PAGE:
Monday, October 17, 2011

Leslie Huber speaking at Ottawa OGS - Ryan Taylor Memorial Lecture

I have known Leslie Huber for about five years now and her talks are quite interesting. Primarily her research talks that I have heard have been on her German/Swedish ancestry. Everytime I hear her telling the story of going to Germany at 21 years of age and walking in the tracks of her ancestors I am amazed that someone so young would do that. That was not that many years ago (maybe ten not sure). This was her first talk in Canada and nice that it was Ottawa she came to. Since they live in New England they took the opportunity to come through Quebec City, then to Montreal and keep coming slightly north west and you are in Ottawa. I hope they enjoyed the trip.

It is interesting that the first time I heard her talk was not long after we came back from England (it was my husband's first trip to England and for me it was my second trip to England). The first time in 2001 I had no interest in genealogy. It never occurred to me to go to the Record Office; I wouldn't have had anything to look up. But when she spoke about the feelings of being in a place where your ancestors lived and how you could feel so at home - I wondered again about my feelings of being in London where I didn't know at the time that we stayed just around the corner from where my 2x great grandfather had had his butcher shop. I thought that feeling of being home was because of my three grandparents who were born, raised to adulthood and lived in England. It never occurred to me that I could be experiencing in true Celtic terms - a memorable experience from my senses being intermingled with my ancestors. It was uncanny thinking about that after that first talk she gave.

I think it takes a while to recognize that where your ancestors lived, experienced all the nuances of life, and finally died can leave something behind for you to experience - was it my grandfather talking so much about Upper Clatford that made me see it through his eyes once again, recognize the turns in the road, Bury Hill up behind, the road to Goodworth Clatford, the Church yard. It is an interesting experience I think to walk the paths of your ancestor. Each one of us must do it in our own way.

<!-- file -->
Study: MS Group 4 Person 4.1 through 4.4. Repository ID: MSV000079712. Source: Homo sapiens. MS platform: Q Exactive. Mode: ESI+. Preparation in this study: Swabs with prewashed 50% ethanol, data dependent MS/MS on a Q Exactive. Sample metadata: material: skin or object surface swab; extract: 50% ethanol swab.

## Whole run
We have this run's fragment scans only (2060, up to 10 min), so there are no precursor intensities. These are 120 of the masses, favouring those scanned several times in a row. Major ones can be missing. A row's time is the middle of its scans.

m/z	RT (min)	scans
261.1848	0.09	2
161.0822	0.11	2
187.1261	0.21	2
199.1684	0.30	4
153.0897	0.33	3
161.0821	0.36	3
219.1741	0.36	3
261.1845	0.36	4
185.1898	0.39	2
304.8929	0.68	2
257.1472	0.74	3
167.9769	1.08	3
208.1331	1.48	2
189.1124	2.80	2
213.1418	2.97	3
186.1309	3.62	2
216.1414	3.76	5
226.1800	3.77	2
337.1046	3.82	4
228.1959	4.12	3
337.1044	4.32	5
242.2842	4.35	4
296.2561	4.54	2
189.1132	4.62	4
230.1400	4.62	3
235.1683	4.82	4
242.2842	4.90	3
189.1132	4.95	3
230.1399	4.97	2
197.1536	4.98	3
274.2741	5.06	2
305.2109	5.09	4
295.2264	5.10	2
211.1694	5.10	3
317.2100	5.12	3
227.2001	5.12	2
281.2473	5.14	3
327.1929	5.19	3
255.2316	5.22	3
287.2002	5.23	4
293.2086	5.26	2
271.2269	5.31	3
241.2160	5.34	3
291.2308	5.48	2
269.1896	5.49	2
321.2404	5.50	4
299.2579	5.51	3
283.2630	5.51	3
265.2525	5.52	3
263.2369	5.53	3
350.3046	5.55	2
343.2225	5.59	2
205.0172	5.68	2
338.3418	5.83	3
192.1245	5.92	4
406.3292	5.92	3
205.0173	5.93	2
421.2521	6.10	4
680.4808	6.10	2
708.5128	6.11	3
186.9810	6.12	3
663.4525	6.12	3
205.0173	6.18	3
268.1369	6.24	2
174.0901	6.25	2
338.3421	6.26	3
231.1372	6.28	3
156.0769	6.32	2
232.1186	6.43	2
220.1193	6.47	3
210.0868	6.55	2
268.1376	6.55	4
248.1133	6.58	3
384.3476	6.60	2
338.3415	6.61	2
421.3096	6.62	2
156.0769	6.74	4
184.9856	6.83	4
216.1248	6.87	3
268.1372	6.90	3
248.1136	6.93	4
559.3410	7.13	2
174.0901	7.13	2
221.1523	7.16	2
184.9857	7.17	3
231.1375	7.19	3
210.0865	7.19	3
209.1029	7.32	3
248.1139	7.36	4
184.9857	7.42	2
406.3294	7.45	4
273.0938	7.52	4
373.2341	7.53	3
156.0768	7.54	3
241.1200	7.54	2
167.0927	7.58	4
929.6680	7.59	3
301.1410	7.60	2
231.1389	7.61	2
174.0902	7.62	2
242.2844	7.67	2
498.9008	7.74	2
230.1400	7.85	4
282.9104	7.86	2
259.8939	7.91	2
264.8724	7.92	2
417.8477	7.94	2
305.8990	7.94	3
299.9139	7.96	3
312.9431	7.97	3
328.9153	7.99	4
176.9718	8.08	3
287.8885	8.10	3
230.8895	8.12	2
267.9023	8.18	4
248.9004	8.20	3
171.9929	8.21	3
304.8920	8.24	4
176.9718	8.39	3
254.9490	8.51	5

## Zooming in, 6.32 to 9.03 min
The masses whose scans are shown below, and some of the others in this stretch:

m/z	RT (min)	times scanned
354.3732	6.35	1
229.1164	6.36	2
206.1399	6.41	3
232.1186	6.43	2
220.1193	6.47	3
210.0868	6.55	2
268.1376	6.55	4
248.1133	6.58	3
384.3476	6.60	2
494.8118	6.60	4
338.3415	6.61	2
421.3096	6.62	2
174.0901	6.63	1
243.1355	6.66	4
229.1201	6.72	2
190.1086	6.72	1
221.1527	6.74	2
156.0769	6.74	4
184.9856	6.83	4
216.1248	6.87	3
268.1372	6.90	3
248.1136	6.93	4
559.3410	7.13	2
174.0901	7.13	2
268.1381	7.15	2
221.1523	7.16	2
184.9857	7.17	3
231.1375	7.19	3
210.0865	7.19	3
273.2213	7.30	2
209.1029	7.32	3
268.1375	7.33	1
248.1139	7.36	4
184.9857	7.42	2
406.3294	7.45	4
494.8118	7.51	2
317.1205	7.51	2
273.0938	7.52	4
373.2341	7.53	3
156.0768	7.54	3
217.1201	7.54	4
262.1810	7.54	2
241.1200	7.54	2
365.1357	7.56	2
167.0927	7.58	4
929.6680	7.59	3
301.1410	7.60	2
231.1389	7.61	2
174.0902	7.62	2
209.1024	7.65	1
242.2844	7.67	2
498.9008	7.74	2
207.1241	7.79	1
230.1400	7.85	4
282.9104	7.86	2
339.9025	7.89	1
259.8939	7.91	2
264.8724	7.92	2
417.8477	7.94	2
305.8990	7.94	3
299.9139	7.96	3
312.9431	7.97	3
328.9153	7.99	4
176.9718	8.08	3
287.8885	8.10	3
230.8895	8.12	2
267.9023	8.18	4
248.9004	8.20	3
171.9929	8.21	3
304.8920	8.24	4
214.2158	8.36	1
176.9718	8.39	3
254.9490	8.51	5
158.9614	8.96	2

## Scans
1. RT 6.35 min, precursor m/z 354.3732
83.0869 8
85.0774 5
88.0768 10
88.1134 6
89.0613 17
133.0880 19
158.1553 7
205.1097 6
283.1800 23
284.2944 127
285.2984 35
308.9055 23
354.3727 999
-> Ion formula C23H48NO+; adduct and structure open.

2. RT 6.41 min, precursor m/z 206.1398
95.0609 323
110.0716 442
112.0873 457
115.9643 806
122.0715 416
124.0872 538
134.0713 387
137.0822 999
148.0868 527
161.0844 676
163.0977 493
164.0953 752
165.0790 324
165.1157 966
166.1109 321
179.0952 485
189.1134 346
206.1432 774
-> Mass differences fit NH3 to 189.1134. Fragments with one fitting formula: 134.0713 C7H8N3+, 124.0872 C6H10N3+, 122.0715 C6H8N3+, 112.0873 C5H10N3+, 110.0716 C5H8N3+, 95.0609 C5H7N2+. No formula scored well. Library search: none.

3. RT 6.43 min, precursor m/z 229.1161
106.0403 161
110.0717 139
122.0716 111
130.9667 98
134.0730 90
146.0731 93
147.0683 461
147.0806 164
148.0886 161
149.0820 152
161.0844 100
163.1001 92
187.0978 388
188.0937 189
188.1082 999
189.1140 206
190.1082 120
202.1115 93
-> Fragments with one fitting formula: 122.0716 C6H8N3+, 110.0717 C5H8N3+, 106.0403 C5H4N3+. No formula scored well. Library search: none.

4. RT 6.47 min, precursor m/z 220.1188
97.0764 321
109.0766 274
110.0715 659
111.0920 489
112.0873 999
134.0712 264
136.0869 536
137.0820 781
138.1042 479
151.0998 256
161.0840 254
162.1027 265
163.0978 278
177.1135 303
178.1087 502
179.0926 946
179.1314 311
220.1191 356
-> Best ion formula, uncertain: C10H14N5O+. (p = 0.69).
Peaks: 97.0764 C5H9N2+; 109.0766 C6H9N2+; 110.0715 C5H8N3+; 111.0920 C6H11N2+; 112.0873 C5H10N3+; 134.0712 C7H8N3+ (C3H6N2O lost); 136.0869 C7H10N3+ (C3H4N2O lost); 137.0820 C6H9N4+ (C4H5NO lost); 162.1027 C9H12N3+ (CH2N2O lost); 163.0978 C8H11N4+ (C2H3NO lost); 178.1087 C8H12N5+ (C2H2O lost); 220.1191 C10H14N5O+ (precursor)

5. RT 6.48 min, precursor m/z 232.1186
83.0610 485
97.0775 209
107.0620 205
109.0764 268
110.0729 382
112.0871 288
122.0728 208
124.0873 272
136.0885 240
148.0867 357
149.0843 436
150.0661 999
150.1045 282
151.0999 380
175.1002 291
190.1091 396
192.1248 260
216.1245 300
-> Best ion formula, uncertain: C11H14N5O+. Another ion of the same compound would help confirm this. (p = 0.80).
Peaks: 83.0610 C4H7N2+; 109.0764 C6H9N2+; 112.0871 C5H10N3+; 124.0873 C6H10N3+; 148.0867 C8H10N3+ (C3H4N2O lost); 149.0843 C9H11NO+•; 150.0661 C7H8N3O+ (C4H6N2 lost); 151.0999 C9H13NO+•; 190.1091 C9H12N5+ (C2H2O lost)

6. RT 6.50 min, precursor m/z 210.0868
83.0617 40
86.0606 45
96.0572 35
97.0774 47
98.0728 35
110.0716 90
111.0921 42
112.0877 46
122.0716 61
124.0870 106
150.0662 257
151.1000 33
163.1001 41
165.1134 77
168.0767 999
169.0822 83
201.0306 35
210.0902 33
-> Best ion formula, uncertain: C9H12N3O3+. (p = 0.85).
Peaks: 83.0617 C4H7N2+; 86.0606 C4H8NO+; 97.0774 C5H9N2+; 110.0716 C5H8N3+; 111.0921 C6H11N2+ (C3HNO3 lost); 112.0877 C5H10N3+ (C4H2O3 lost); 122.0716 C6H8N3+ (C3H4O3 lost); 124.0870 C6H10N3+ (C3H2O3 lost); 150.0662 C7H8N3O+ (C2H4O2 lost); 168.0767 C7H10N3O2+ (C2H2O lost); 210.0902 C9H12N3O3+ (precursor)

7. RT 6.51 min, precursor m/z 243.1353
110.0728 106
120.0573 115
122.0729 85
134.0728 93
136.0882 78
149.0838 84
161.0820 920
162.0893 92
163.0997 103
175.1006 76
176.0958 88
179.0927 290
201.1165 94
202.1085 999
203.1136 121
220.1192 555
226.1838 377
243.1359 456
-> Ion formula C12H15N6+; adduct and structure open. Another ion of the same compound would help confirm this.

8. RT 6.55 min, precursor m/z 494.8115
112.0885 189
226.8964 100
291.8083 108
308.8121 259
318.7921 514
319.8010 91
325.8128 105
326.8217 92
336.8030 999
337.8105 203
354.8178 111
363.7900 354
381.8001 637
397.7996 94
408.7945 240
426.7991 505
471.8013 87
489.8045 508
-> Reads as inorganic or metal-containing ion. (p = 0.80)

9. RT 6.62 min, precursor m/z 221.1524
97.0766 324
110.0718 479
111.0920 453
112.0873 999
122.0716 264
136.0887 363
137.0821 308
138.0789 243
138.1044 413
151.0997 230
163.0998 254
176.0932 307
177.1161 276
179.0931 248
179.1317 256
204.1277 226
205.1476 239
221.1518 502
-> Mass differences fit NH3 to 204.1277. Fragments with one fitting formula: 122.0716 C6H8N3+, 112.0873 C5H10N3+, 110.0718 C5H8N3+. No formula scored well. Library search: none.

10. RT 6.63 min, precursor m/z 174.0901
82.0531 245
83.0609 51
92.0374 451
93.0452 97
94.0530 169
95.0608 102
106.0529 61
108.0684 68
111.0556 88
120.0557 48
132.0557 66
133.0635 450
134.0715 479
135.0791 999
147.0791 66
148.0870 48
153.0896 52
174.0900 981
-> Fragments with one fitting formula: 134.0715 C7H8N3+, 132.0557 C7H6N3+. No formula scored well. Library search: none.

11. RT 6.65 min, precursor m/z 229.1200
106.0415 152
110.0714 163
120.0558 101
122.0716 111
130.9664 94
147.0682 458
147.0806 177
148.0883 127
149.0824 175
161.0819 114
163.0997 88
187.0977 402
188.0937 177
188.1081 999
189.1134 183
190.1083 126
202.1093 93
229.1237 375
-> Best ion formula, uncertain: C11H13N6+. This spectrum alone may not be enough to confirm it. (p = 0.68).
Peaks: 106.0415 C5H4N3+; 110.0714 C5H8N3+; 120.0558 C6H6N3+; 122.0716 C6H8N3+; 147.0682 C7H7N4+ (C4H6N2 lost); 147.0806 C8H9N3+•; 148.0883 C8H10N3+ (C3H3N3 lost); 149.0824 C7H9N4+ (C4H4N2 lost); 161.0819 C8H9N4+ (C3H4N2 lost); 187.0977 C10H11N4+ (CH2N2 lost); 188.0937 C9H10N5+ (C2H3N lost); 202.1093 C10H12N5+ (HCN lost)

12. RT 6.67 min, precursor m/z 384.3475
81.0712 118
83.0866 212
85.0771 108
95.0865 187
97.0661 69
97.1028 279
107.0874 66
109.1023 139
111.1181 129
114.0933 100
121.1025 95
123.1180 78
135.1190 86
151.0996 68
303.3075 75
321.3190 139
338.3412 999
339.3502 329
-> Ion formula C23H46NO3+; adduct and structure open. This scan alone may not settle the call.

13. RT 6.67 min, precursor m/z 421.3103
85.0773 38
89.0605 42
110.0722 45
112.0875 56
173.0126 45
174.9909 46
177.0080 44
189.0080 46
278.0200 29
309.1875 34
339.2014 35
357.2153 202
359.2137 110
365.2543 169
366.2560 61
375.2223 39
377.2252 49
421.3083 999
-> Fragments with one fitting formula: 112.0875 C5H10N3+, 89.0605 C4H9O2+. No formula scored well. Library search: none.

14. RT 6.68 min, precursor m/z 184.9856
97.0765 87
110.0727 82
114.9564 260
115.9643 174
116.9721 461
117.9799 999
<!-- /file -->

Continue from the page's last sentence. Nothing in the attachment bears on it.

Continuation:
Interestingly, when we walked the path up to the Church in Bishops Nympton I didn't have any of those stories to go on. The pull was less powerful except I thought about my ancestors retracing their footsteps up and back for four hundred years - that was powerful imagery but not as powerful as knowing that the trees I touched the tombstones that I looked at were all there when my grandfather was a child. Recognizing the look of the place, the stream passing nearby and then the Church door still looking as ancient as the day he walked through it. The Font that had baptized my 2x great grandfather and everyone on down to my grandfather (it was replaced in the later 1700s so would not have baptized my 3x great grandfather) was so amazing.

No there was somewhat of a disconnect at Bishops Nympton. They had come earlier. My mother knew many of their stories but not such a detailed description of daily activities - it was more of a family story. Names of parents/grandparents/great grandparents and stories about the lands they farmed but not in great detail. So the experience wasn't as powerful; I didn't talk to anyone at Bishops Nympton. I didn't want to do that. I had written to one of the Pincombes living there still but they didn't respond - I felt outside. I know the priest felt badly because he had given me the name (without my asking; he volunteered to do that) and so I didn't go and see him either even though he was in his yard by the Church. I could have gone into the Church but I didn't have that strong desire - I was an outsider. I felt like an outsider and it is my nature just to look not push ahead. Next time I would visit the Church; I will write to him to do so but that time I didn't do that.

Birmingham though is a place I would like to go to. My grandmother grew up there; her father was born there but there the link ends on that side. The next generation back was from London and Henry continued to go back and forth between his butcher shop in London and his butcher shop and restaurant in Birmingham. He died in London; he was buried in London. That must have been tragic for the young widow. She was 15 years younger than Henry and he died relatively young at 57. A whole houseful of children so she moved in with her mother. Well enough of reminiscing. Next time we go I want to look at Birmingham and perhaps walk those streets. Apparently the street where they had their butcher shop is a museum now dating back to the 1880s (they were there just before that). I have a picture of the house they lived in but none of them. I wonder if anyone has a picture of Henry Christopher Buller and his wife Anne Welch. Perhaps I will be lucky one day to find that.

Always I find listening to Leslie Huber reminds me again of my own treks looking for my ancestors. She has a long career ahead of her in Genealogy; her talks are very interesting.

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